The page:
Another object of the present invention is to provide the umbilical cord with a localized stiffness at its anchor points.
A still further object of the present invention is to provide centrifugal processing apparatus in which a free-flight type of umbilical cord carries strain relief means which allow the umbilical cord to withstand high centrifugal forces without expensive means of lateral support.
Another object of the invention is to provide strength to the umbilical cord at its anchor points without requiring bearings and/or lubrication systems.
Another object of the present invention is to provide a centrifugal processing apparatus using a free-flight type of umbilical cord segment which is simple in construction and efficient to manufacture.
A further object of the present invention is to provide means to anchor umbilical tubing to the torque arm of centrifugal processing apparatus and also to the processing chamber portion.
Other objects and advantages of the present invention will become apparent as the description proceeds.
In accordance with the present invention, centrifugal processing apparatus is provided which comprises a stationary base and a processing chamber rotatably mounted with respect to the base for rotation about a predetermined axis. A flexible umbilical cable segment is provided for establishing communication with the processing chamber. One end of the cable segment is fixed with respect to the base substantially along the axis at one side of the processing chamber. The cable segment extends around the processing chamber with the other end of the cable segment attached substantially on the axis in rotationally locked engagement to the processing chamber.
A flexible sheath member is carried by the umbilical cable segment and is connected to the axis. The flexible sheath member has a shank portion which extends from the axis and along a portion of the cable segment, with the shank portion having a thickness which decreases along the cable segment in the direction away from the axis connection.
In the illustrative embodiment, the flexible sheath defines a central bore through which the cable segment extends. Means are provided for fastening the cable segment to the walls defining the central bore.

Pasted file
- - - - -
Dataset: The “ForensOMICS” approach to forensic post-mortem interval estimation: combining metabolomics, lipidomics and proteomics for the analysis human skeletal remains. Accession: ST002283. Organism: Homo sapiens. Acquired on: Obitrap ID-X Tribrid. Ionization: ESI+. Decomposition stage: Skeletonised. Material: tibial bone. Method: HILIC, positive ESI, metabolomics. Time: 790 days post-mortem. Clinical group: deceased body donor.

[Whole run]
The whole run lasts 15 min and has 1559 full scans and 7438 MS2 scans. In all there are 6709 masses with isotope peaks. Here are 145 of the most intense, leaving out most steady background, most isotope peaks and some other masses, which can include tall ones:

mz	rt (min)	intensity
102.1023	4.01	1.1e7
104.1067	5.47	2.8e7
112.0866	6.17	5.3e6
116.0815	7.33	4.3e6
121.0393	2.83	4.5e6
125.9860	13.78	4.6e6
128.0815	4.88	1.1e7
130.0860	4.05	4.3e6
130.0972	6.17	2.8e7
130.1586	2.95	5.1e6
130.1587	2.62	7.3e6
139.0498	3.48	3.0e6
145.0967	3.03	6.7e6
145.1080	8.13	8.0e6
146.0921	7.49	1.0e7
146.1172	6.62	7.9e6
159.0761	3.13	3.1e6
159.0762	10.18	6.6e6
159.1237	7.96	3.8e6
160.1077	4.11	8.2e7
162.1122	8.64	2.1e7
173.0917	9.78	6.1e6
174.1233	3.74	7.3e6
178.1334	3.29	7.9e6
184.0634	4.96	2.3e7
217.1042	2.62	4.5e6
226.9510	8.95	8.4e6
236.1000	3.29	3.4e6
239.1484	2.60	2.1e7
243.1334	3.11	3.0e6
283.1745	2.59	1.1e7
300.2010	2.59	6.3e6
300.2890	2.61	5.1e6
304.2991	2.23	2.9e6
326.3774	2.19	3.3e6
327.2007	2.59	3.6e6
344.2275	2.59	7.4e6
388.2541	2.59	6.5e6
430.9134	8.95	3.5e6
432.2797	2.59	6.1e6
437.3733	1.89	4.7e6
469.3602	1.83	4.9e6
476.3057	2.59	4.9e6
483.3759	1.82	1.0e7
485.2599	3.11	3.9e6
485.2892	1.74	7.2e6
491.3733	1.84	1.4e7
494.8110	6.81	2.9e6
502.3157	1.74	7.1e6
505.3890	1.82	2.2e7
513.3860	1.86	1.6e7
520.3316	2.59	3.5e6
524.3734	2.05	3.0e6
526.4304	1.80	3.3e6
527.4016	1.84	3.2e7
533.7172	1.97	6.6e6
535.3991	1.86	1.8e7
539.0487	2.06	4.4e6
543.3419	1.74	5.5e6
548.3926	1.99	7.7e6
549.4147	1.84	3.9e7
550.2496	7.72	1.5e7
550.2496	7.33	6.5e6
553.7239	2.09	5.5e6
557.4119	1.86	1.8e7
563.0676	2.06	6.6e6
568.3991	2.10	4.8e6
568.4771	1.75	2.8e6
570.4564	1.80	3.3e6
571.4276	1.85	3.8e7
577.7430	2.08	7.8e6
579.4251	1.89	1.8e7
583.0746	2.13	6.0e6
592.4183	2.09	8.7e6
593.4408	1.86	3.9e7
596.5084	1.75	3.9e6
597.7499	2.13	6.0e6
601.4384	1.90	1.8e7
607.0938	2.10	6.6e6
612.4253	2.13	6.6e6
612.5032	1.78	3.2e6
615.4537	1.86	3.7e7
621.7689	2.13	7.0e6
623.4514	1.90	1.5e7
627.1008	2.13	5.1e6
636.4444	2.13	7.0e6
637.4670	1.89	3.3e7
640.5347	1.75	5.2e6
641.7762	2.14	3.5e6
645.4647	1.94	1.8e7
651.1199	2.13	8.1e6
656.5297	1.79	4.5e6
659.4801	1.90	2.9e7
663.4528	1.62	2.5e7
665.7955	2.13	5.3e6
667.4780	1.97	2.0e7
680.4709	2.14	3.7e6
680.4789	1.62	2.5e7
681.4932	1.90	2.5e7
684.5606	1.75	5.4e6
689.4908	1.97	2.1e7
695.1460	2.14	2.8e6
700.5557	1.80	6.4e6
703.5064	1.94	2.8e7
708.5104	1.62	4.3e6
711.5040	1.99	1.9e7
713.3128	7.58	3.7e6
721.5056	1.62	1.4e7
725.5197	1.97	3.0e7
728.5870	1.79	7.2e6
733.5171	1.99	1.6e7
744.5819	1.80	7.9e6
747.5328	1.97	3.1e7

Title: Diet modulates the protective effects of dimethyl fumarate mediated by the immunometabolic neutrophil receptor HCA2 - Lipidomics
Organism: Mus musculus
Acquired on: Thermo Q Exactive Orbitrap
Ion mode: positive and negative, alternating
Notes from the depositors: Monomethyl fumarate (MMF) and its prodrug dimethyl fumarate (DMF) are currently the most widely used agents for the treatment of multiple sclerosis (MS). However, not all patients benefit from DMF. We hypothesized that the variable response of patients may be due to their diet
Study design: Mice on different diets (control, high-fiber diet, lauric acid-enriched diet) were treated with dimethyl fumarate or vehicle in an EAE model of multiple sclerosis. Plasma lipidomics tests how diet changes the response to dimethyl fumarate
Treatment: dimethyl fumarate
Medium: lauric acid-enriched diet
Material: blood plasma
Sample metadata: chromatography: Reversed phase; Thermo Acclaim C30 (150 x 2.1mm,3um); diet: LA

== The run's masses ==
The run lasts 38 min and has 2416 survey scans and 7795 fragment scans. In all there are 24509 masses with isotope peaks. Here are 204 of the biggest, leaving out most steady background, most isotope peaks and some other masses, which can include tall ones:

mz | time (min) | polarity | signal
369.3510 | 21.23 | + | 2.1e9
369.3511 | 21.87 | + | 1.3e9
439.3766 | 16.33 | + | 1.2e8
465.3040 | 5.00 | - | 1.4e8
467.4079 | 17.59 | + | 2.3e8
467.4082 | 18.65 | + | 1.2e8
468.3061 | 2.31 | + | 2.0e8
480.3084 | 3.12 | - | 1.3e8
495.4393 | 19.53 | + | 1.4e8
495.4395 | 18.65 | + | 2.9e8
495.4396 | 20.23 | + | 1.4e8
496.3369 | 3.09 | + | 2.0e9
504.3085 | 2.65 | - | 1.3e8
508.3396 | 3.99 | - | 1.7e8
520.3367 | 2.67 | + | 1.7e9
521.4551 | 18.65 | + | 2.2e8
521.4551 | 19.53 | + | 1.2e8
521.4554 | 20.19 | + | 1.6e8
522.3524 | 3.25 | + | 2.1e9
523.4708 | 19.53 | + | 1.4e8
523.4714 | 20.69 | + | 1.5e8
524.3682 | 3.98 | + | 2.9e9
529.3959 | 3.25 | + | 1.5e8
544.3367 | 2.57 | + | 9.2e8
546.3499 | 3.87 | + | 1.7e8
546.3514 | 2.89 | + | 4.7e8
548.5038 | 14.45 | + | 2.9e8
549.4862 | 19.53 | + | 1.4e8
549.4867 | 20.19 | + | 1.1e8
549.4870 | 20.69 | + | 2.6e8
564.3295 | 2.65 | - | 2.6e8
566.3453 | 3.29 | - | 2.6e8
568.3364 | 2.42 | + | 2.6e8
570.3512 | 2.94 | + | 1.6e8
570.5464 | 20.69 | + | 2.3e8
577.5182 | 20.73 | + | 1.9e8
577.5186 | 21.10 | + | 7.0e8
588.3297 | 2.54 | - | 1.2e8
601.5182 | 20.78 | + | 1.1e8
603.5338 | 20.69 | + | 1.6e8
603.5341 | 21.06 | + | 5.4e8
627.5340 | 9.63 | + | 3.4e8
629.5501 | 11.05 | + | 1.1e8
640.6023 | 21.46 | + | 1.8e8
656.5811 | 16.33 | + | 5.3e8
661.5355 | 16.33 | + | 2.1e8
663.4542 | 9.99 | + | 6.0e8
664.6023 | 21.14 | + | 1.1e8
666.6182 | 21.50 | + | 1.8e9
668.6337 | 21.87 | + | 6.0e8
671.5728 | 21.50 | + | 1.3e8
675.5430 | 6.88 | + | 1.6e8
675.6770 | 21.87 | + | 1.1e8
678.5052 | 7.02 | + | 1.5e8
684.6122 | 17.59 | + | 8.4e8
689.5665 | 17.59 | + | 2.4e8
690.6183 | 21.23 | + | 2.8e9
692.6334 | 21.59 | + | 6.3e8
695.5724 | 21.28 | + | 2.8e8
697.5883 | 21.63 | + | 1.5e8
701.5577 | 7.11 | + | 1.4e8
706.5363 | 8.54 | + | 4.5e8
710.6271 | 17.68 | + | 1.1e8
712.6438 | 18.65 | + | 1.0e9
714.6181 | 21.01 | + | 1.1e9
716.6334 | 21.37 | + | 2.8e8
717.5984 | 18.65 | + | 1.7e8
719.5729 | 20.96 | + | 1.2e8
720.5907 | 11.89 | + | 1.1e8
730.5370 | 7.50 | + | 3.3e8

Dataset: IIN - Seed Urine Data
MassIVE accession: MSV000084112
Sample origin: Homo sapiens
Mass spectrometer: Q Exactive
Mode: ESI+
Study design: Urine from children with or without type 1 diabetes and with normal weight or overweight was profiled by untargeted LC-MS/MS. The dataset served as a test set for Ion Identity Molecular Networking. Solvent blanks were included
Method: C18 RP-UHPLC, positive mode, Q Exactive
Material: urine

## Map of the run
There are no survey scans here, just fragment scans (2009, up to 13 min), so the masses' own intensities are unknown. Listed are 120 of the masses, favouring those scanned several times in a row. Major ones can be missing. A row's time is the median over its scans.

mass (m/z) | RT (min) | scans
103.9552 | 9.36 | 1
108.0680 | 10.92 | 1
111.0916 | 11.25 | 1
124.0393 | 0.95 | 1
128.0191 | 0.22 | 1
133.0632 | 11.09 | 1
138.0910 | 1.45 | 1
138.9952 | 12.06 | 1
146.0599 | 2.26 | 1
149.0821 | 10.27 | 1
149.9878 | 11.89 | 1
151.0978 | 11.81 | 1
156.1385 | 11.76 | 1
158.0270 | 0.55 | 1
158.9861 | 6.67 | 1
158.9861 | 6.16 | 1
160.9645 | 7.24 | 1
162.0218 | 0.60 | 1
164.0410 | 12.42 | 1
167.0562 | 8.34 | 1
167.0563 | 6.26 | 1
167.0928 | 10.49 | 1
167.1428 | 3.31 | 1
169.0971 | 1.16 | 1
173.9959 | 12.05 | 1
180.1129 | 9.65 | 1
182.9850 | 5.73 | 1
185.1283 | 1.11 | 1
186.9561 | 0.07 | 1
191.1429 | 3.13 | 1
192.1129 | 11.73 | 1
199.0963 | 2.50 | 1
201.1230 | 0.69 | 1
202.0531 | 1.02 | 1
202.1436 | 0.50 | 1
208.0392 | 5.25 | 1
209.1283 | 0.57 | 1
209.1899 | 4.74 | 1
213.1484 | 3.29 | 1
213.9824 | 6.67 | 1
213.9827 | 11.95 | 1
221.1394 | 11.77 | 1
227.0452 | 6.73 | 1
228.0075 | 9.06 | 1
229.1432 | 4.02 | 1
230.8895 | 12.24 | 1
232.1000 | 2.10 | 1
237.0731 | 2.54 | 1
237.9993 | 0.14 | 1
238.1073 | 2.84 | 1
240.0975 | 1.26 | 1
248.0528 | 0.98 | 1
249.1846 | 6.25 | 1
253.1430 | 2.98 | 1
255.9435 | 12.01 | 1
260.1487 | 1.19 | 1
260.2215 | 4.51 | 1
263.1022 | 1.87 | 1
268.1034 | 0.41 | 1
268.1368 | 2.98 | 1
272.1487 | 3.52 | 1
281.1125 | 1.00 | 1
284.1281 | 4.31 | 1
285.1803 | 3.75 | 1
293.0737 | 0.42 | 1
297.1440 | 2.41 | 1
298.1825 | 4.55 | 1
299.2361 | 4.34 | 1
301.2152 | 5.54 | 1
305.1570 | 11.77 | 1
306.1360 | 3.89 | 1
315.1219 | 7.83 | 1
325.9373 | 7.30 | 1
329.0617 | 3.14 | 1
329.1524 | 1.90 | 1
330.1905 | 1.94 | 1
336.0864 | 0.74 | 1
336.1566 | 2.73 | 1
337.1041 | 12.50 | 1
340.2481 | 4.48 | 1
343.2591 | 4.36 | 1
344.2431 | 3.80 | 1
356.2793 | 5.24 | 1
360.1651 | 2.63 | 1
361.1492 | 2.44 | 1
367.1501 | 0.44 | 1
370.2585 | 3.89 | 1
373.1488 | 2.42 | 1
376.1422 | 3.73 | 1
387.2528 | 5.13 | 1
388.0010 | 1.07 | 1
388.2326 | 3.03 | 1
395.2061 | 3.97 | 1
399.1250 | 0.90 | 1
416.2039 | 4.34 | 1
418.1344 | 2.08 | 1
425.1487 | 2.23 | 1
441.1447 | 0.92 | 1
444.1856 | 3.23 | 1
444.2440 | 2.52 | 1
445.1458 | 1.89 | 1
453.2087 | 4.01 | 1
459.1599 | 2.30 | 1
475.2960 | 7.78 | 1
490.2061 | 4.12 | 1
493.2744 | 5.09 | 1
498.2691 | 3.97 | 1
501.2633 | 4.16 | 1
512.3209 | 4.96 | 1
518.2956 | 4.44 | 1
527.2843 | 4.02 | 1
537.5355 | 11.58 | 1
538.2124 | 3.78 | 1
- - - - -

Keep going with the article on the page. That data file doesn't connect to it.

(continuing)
In the illustrative embodiment, the flexible sheath member and the cable segment are formed of PVC and the distal end of the flexible sheath member has a thickness that is no greater than 0.012 inch. A first flexible sheath member is carried by the cable segment at one end thereof and is fastened to the torque arm of the centrifugal processing apparatus and a second flexible sheath member is carried by the other end of the cable segment and is fastened to the processing chamber of the centrifugal processing apparatus.
A more detailed explanation of the invention is provided in the following description and claims, and is illustrated in the accompanying drawings.
FIG. 1 is an elevational view, taken partially in cross-section for clarity, of centrifugal processing apparatus constructed in accordance with one embodiment of the present invention;
FIG. 2 is an elevational view, partially broken for clarity, of a flexible sheath used in connection with the centrifugal processing apparatus of the present invention;
FIG. 3 is a view, taken partially in cross-section, of a two ω flexible sheath holder constructed in accordance with the principles of the present invention;
FIG. 4 is a cross-sectional view of a cable segment constructed in accordance with the principles of the present invention;
FIG. 5 is a perspective view, with portions broken for clarity, of a flexible sheath and torque arm connector, constructed in accordance with the principles of the present invention;
FIG. 6 is a view similar to the view of FIG. 3, but also including a diagram of the letters used with respect to certain formula; and
FIG. 7 is a front view of the flexible sheath of FIG. 2.
Referring to the drawings, centrifugal processing apparatus is shown therein adapted for processing glycerolized red blood cells. It is to be understood, however, that the present invention is adaptable to use with various centrifugal processing apparatus, and the specific example given herein is merely for illustrative purposes.
The processing apparatus may include an outer cabinet (not shown) which may be suitably insulated and lined to permit refrigeration of its interior. Access to the interior may be provided by a hinged cover or the like and an external control panel (not shown) enables external control of the operation by an operator.
The red blood cell mass to be processed is subjected to centrifugal force in a processing chamber 10. Processing chamber 10 includes a pair of buckets 12, 13 which are mounted in diametrically opposed positions. Buckets 12, 13 are mounted on a cradle 14 which is rotatable about a central axis a. The opposed ends of cradle 14 define slots 15 into which pins 16 carried by buckets 12, 13 may be connected.